The Edifier E3350 is a budget-level computer speaker system that tries not to seem like a set of budget speakers.
This 2.1 system-which means the Edifier E3350 uses relatively compact left and right satellites for higher frequencies plus a larger subwoofer/amplifier component that sits under your desk and produces lower frequencies-stands out from most inexpensive systems thanks to a unique design and a nice set of features, if not stellar sound quality.
The Edifier E3350's satellites and subwoofer certainly don't look like those of a budget speaker system. Each component takes the shape of a triangular, convex-sided pyramid with the top chopped off. The left and right satellites are 239mm tall, 97mm inches across at the widest spot, and 119mm deep, while the compact subwoofer is 216mm tall, 249mm across at the widest spot, and 292mm deep.
Just as unique as the shape of each component is the Edifier E3350's shell: instead of a boring black or gray, each piece is housed in fancy-looking, metallic-finish plastic. Six eye-catching-and difficult to describe-colours are available: a grayish-teal blue, a deep orange, a light-teal-green, a salmon-y pink, a pale purple, and a gunmetal gray. The shape and finish of the components make the system look much more expensive than it is.
The Edifier E3350's subwoofer unit houses a 5in low-frequency driver-small by subwoofer standards-as well as the system's amplifiers, which provide 32 Watts to the subwoofer and 9 Watts to each satellite. Along the bottom of the subwoofer, in the rear, you'll find the system's connections and controls: a jack for the included AC power adaptor, 1/8in (miniplug) jacks for connecting the satellite speakers and an audio source, a 9-pin jack for connecting the wired remote pod (described below), and a bass-level dial.
On top of the Edifier E3350's subwoofer unit is a triangular, metal-finish button to toggle the system's power on and off; a red light surrounds the button when the system is in use. The placement of this power button in inconvenient, as it means you have to reach under your desk to turn the system on and off; a power button on either speaker, or on the wired remote pod, would have been better.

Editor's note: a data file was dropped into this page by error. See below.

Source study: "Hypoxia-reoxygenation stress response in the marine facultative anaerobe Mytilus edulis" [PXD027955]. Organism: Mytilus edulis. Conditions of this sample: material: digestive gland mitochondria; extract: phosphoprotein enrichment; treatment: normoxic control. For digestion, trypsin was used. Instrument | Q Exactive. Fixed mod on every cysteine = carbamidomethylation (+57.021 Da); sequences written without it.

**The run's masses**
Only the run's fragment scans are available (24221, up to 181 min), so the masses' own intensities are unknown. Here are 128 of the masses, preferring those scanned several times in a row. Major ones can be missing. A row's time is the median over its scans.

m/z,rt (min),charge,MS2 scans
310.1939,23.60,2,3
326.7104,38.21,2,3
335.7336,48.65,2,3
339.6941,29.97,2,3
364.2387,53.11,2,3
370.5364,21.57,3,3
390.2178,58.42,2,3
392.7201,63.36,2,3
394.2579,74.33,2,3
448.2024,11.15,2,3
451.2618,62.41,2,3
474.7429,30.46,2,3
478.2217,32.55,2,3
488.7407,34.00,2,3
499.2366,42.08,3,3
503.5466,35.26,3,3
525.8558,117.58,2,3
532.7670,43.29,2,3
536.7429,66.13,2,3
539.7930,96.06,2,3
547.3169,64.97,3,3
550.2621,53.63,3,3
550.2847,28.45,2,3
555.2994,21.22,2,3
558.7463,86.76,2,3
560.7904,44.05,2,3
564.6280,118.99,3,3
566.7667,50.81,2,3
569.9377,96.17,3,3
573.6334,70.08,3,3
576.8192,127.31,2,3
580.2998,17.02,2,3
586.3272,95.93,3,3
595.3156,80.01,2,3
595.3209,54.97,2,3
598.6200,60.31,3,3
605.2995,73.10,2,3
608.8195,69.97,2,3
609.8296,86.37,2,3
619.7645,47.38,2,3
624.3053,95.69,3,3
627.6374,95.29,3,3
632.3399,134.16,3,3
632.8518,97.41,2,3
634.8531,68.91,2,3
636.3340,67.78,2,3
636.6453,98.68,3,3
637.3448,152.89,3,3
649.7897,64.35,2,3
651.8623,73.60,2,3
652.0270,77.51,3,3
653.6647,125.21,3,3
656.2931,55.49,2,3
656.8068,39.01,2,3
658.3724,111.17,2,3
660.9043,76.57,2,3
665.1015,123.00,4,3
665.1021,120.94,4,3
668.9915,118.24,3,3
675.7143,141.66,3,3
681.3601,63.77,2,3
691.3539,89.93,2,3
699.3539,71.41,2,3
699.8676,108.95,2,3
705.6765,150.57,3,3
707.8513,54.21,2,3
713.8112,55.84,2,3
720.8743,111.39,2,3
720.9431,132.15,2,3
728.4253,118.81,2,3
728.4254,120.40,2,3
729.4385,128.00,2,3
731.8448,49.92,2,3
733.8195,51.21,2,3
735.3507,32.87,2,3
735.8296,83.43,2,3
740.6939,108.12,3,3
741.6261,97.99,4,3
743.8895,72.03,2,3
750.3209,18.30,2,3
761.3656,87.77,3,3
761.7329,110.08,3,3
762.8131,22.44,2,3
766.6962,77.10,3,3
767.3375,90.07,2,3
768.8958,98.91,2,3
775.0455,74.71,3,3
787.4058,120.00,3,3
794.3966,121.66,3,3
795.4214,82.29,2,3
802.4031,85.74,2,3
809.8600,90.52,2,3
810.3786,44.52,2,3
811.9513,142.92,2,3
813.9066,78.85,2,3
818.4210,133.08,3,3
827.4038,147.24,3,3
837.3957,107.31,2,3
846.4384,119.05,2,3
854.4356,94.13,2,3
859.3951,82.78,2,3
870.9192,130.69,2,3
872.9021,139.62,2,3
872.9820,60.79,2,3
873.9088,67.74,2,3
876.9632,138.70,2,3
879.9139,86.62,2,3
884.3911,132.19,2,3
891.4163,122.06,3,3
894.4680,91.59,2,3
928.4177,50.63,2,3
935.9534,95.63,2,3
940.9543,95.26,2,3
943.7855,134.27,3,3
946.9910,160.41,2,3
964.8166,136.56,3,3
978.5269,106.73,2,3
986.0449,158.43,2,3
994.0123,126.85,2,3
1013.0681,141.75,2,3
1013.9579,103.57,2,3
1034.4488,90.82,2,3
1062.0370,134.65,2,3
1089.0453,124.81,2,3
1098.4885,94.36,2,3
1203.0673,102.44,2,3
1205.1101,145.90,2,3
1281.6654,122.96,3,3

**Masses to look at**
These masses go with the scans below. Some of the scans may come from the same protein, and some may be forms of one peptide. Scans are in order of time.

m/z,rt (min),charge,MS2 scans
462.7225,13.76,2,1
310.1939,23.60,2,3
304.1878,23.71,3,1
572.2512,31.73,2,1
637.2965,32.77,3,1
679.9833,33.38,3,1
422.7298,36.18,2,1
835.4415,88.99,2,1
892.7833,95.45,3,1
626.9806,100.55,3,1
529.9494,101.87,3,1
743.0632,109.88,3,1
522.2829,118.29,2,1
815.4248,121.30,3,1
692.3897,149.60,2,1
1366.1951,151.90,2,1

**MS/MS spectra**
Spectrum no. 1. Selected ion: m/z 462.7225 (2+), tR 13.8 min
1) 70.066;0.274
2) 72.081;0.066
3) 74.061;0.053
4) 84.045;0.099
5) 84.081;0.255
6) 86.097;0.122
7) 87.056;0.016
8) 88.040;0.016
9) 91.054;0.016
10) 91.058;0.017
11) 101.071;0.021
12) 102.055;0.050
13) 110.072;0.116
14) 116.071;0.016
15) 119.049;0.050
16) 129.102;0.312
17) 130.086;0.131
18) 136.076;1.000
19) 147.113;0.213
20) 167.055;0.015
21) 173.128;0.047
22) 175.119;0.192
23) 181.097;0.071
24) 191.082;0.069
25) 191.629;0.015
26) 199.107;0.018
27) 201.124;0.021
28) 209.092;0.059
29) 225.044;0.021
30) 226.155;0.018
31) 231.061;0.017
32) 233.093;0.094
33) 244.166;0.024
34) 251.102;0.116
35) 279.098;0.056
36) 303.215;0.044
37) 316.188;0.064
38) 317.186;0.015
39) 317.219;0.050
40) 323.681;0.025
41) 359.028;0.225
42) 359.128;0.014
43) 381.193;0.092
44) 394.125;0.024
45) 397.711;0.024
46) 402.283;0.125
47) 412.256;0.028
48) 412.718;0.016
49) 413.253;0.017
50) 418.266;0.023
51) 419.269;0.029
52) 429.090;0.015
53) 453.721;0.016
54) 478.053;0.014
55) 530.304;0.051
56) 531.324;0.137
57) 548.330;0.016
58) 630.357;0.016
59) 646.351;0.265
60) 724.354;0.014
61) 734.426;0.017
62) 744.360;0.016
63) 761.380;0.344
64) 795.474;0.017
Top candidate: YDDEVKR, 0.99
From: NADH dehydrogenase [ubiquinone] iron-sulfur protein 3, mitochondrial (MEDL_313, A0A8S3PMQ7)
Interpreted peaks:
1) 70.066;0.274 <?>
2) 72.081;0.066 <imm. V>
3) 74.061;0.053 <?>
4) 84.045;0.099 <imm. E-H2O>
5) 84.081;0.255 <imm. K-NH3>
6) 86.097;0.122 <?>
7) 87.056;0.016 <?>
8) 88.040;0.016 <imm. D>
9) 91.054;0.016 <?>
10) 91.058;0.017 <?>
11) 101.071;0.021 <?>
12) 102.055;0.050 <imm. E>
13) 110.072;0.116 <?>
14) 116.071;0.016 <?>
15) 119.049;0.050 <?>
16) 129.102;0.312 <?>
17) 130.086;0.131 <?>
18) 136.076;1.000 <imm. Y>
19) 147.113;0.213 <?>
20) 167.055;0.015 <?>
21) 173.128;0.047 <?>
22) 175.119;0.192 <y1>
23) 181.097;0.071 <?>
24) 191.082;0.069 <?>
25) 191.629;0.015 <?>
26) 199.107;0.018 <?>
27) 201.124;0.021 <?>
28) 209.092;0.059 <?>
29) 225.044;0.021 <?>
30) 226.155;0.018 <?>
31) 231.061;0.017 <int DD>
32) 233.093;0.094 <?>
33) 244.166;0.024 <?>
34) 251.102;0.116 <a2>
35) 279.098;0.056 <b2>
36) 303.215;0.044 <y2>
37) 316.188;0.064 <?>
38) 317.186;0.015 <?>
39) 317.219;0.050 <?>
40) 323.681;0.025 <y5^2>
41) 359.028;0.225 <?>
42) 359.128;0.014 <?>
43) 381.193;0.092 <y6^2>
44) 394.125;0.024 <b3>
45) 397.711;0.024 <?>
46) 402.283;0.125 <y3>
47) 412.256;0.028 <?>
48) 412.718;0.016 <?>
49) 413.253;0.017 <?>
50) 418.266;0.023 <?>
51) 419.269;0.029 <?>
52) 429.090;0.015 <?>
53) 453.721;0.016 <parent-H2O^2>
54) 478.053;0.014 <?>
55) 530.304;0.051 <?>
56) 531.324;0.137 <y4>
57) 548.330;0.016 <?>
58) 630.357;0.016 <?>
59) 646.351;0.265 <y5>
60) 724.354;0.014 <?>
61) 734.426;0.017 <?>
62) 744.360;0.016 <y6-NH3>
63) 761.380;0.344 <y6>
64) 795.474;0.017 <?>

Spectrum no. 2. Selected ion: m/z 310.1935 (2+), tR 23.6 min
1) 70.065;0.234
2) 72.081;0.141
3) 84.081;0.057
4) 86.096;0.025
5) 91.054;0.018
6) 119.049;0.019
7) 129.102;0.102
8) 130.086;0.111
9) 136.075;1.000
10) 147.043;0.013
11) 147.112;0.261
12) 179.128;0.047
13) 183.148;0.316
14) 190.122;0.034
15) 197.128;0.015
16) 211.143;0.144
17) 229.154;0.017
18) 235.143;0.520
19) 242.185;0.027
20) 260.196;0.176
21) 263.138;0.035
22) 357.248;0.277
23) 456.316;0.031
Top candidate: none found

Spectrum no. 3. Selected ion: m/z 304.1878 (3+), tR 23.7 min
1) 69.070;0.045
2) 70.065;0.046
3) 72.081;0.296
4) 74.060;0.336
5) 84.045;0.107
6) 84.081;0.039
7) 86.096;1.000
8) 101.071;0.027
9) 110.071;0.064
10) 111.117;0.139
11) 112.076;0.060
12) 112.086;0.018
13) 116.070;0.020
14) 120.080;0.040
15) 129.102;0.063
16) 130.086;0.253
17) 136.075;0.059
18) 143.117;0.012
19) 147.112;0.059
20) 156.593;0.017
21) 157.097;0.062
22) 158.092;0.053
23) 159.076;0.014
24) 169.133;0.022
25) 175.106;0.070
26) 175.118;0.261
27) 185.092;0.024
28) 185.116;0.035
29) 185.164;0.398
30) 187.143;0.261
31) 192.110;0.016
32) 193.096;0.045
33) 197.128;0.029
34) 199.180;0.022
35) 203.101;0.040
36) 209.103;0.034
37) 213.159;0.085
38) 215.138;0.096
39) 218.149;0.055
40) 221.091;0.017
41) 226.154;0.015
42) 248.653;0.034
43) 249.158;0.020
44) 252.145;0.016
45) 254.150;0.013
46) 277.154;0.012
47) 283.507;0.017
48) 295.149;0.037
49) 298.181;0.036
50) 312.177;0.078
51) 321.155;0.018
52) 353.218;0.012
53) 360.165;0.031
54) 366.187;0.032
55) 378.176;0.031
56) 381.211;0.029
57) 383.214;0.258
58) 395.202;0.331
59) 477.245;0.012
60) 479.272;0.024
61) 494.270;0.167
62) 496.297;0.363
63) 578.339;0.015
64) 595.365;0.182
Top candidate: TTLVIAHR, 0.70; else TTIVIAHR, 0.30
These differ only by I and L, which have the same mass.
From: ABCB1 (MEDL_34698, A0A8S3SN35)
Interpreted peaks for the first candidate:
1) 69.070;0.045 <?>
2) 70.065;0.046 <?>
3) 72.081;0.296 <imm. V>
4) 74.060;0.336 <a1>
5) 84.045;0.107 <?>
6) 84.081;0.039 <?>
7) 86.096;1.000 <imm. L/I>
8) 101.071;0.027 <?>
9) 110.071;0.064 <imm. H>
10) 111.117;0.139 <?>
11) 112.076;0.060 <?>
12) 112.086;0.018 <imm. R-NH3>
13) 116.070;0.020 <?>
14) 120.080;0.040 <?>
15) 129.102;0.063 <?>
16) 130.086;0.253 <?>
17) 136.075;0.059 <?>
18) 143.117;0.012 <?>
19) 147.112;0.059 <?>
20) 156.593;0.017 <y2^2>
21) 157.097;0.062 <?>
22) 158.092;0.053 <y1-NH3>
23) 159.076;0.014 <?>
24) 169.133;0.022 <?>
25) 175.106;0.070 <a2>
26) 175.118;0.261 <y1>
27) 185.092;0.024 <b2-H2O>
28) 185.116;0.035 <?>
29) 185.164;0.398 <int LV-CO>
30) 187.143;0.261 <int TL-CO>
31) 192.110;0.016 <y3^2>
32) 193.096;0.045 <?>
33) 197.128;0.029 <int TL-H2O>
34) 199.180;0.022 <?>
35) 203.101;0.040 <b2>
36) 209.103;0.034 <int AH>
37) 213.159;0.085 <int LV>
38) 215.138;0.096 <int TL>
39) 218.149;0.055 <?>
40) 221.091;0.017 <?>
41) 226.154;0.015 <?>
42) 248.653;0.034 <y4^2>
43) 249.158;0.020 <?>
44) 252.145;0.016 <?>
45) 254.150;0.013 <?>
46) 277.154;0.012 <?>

The plastic grille on the front of each satellite is covered in black-fabric mesh. Behind this facade sit dual drivers: a 2.75in midrange driver and a 0.75in tweeter. The only connection on each Edifier E3350 satellite is a permanently attached cable for connecting the satellite to the subwoofer.
Oddly, instead of using separate cables, the two satellites share a connection to the subwoofer: the 70in cable splits at a Y about 15 inches from where it plugs into the subwoofer. Although this design makes for easy setup, it also means you can't place the subwoofer unit off to either side of your listening position; it must be placed essentially in the middle of the two satellites, directly underneath your desk.
We liked the Edifier E3350's remote pod, which connects to the subwoofer via a 68in cable. The pod's triangular base-which sports the same colour and finish as the rest of the system-hosts a large, metal volume dial.
The dial has a nice, smooth feel when you turn it and, like the Edifier E3350's power button, is surrounded by red light when the system is in use. On the left-hand side of the pod is a rubber door that hides a headphone minijack and a 1/8in audio-input jack for connecting an additional audio source, such as your iPod or iPhone. We weren't a fan of the flimsy door, but it's convenient having these connections within easy reach.
It's when you get to audio quality that the Edifier E3350 shows its budget-minded pedigree. While the system has good treble extension, there's an emphasis in the lower-treble and upper-midrange frequencies that makes the system sound a bit tinny. Well-recorded acoustic tracks also lose some of their ambience, and stereo imaging isn't as good as what you get from most of the other 2.1 systems we've tested.
Still, the upper frequencies sound pretty good considering the system's price; it's the lower frequencies that are somewhat problematic. Subwoofers that use small drivers often sound boomy, with an emphasis in the upper-bass frequencies. They can also sound "one-notey" at the low end-instead of distinct bass notes of different frequencies, you get a thumping bass line that muddles notes together.
The Edifier E3350 suffers from both flaws, especially at louder volumes: the system provides decent bass impact and kick, but many of the low-frequency notes seem to blend together, and the boominess of the system can get fatiguing on certain tracks. We also found that the subwoofer vibrated quite a bit if we cranked the volume too high. While you can lower the bass output using the sub's bass-level dial, this also affects the system's tonal balance.
In our tests, the Edifier E3350's bass response started to roll off above 100Hz, and by 80Hz faded significantly. In other words, don't believe the manufacturer's claim of 40Hz performance.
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